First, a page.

He died although he cannot die; he dies although he is immortal, in his very human nature inseparably united with his Godhead. His soul, without being separated from God, is torn out of his body, while both his soul and his flesh remain united with the Godhead. He will lie in the tomb incorruptible until the third day, because his body cannot be touched by corruption. It is full of the divine presence. It is pervaded by it as a sword of iron is pervaded by fire in the furnace, and the soul of Christ descends into hell resplendent with the glory of his Godhead.
The death of Christ is a tearing apart of an immortal body from a soul that is alive and remains alive forever. This makes the death of Christ a tragedy beyond our imagining, far beyond any suffering that we can humanly picture or experience.
Christ’s death is an act of supreme love. It was true when he said, “No one takes my life from me; I give it freely myself.” No one could kill him — the Immortal; no one could quench this Light that is the shining of the splendor of God. He gave his life, he accepted the impossible death to share with us all the tragedy of our human condition.–Metropolitan Anthony Bloom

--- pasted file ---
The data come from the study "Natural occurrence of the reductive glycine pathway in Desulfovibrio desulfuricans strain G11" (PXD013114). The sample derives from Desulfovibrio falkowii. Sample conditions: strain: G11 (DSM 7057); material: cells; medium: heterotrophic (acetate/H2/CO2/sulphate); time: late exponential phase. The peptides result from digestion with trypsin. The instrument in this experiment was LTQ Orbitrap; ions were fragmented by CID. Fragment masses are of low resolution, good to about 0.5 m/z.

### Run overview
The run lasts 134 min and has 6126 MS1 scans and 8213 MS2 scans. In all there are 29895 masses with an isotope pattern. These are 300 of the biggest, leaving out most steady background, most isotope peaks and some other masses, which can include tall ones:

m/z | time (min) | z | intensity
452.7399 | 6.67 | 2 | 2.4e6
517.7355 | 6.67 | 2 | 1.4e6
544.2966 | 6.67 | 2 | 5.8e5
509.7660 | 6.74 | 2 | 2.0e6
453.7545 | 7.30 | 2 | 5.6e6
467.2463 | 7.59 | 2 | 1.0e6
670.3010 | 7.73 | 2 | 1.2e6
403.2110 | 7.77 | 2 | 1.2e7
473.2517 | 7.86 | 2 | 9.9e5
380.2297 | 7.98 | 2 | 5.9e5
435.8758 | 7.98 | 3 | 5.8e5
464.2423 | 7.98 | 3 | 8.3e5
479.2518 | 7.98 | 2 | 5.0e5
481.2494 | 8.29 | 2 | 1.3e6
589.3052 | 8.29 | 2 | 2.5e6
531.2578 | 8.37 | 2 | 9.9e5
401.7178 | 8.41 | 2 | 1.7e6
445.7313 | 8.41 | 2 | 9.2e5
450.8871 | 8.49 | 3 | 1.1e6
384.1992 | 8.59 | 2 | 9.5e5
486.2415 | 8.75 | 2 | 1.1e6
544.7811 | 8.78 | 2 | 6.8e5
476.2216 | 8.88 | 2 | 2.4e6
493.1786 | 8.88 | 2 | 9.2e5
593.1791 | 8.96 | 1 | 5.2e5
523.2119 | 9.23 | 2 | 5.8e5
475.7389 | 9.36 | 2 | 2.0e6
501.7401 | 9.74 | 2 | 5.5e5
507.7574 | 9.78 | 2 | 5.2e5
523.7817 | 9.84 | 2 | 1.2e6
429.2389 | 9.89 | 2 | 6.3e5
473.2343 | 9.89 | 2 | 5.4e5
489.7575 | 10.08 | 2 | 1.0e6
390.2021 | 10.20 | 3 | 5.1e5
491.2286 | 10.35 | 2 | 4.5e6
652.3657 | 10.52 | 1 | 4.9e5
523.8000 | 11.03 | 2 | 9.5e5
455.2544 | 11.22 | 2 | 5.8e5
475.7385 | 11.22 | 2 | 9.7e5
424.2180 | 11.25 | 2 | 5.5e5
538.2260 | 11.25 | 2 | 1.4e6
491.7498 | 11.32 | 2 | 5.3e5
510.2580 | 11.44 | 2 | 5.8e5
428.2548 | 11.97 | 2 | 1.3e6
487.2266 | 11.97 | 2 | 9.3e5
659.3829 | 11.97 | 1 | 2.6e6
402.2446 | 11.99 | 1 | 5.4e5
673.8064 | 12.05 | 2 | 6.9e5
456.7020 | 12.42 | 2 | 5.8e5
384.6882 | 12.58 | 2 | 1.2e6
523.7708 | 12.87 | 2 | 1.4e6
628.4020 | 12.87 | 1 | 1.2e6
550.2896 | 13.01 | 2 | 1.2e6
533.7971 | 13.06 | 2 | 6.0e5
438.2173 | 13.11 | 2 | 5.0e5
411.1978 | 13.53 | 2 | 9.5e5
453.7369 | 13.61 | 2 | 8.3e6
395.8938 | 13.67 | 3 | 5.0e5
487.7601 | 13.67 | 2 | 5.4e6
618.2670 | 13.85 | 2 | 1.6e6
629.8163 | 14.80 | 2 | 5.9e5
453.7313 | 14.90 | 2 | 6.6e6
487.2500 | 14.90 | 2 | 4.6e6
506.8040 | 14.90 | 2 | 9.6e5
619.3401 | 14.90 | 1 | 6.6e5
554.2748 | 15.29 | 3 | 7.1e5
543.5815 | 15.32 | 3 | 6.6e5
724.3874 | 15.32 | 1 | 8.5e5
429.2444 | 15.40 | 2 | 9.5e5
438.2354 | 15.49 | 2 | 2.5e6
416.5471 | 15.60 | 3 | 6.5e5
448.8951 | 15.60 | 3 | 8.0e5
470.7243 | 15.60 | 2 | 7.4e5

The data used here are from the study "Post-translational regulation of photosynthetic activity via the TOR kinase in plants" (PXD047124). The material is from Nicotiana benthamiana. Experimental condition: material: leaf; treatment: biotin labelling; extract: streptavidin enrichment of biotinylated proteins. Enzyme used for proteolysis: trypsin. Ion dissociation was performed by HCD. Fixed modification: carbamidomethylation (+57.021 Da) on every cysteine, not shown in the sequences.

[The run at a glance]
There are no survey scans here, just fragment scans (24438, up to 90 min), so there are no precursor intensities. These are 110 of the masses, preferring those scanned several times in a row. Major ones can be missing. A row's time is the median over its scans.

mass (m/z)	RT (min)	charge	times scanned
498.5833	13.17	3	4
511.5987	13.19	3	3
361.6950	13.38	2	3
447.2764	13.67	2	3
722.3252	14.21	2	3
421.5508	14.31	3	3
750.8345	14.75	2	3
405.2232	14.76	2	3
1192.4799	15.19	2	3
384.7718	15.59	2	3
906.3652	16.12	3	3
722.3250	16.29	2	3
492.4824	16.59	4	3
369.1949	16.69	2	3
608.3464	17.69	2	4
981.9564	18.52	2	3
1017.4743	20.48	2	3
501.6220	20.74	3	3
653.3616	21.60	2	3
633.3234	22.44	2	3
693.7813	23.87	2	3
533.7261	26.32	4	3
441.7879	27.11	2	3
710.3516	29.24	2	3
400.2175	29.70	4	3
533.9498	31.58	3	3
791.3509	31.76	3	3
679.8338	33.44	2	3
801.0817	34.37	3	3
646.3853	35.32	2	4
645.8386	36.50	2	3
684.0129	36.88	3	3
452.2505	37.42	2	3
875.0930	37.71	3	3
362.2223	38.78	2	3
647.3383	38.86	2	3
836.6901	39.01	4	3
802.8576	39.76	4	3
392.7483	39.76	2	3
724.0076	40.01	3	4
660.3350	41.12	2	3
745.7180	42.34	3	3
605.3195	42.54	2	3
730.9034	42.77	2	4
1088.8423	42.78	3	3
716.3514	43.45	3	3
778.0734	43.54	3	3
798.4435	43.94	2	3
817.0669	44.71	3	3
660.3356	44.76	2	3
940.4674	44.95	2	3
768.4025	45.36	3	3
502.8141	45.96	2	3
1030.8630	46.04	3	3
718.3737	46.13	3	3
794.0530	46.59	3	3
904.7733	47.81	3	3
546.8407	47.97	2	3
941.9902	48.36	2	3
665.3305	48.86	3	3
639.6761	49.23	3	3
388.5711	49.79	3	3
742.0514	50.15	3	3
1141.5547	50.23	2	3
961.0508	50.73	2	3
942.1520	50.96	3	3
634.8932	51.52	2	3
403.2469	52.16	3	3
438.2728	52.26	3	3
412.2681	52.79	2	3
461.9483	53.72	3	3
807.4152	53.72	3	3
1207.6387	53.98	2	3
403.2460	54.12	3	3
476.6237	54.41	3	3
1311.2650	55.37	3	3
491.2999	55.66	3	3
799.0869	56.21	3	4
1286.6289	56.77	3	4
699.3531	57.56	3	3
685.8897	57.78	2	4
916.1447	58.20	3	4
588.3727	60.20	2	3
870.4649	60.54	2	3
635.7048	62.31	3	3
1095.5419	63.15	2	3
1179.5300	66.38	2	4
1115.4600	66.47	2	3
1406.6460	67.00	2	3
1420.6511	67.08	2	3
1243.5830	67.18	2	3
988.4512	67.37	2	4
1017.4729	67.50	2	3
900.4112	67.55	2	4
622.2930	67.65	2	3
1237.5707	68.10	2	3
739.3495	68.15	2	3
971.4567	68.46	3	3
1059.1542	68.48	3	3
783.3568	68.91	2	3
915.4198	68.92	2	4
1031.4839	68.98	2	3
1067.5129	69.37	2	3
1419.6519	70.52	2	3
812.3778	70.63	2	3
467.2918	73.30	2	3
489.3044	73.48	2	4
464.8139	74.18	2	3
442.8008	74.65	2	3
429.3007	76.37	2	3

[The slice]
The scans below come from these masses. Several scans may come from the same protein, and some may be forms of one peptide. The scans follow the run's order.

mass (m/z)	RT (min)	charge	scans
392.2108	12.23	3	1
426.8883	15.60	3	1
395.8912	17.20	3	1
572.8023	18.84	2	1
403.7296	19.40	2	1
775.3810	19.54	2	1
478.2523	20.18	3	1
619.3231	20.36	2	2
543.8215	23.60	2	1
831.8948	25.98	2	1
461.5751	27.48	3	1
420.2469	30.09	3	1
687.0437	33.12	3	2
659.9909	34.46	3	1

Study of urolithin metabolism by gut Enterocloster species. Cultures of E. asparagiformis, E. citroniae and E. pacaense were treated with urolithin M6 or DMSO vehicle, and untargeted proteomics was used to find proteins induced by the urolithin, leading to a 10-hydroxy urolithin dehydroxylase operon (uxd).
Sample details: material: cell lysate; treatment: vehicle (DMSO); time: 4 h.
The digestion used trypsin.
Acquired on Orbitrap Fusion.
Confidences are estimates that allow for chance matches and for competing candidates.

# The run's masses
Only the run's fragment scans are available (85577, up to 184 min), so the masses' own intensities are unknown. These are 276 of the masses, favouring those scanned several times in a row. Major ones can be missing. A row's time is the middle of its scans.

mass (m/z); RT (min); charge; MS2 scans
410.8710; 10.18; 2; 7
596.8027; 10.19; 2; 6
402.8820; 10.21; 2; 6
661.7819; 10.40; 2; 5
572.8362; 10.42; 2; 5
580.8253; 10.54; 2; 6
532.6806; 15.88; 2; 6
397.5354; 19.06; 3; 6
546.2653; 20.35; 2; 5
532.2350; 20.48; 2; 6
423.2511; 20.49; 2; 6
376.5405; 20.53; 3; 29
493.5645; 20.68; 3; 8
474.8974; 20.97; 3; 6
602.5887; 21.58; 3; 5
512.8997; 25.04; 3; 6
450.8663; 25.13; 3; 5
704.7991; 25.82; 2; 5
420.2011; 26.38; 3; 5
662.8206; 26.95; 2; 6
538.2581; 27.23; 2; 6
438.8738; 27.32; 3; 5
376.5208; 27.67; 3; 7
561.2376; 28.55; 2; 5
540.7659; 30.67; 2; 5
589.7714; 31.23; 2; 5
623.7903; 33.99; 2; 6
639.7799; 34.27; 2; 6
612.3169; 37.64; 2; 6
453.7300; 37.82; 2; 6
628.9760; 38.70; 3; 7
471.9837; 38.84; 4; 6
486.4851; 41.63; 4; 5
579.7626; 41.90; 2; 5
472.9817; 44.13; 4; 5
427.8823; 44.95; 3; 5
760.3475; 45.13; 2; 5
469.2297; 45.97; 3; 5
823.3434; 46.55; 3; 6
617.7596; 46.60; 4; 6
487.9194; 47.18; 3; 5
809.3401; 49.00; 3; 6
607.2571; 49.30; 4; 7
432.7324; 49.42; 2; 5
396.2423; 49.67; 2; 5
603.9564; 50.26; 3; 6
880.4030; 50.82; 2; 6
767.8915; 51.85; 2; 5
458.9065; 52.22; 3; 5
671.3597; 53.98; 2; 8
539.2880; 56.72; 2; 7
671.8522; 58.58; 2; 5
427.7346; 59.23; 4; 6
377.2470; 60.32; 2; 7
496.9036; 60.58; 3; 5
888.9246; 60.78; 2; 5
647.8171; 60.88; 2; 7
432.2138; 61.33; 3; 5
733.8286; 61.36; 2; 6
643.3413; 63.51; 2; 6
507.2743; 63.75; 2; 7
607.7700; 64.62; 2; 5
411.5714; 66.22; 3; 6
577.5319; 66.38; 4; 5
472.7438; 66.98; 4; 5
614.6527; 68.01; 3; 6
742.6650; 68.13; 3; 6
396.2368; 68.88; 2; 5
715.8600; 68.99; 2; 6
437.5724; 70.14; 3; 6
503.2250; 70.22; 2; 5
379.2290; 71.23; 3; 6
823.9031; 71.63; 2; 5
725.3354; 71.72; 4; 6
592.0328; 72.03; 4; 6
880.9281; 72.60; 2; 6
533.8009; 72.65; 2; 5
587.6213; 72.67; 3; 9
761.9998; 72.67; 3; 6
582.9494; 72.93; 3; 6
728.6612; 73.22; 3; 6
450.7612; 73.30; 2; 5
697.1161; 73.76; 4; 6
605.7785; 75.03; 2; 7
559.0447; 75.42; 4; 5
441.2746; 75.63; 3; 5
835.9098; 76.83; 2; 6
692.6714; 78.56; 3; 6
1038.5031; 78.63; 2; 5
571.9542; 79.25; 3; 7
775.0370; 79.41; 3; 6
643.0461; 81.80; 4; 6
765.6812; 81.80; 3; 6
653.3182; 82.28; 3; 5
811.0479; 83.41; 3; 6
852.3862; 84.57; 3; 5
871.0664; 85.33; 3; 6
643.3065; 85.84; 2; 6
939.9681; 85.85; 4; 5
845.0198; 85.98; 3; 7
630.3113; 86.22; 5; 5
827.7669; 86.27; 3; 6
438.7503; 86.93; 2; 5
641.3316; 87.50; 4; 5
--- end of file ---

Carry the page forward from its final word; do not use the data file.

This hymn of Holy Friday, of which I found a version on YouTube, begins, “Today He Who hung the earth upon the waters is hung upon a tree,” and continues with an exploration of all the impossible details. At Royal Hours this morning I heard a quartet of men sing it, fittingly beautiful and powerful.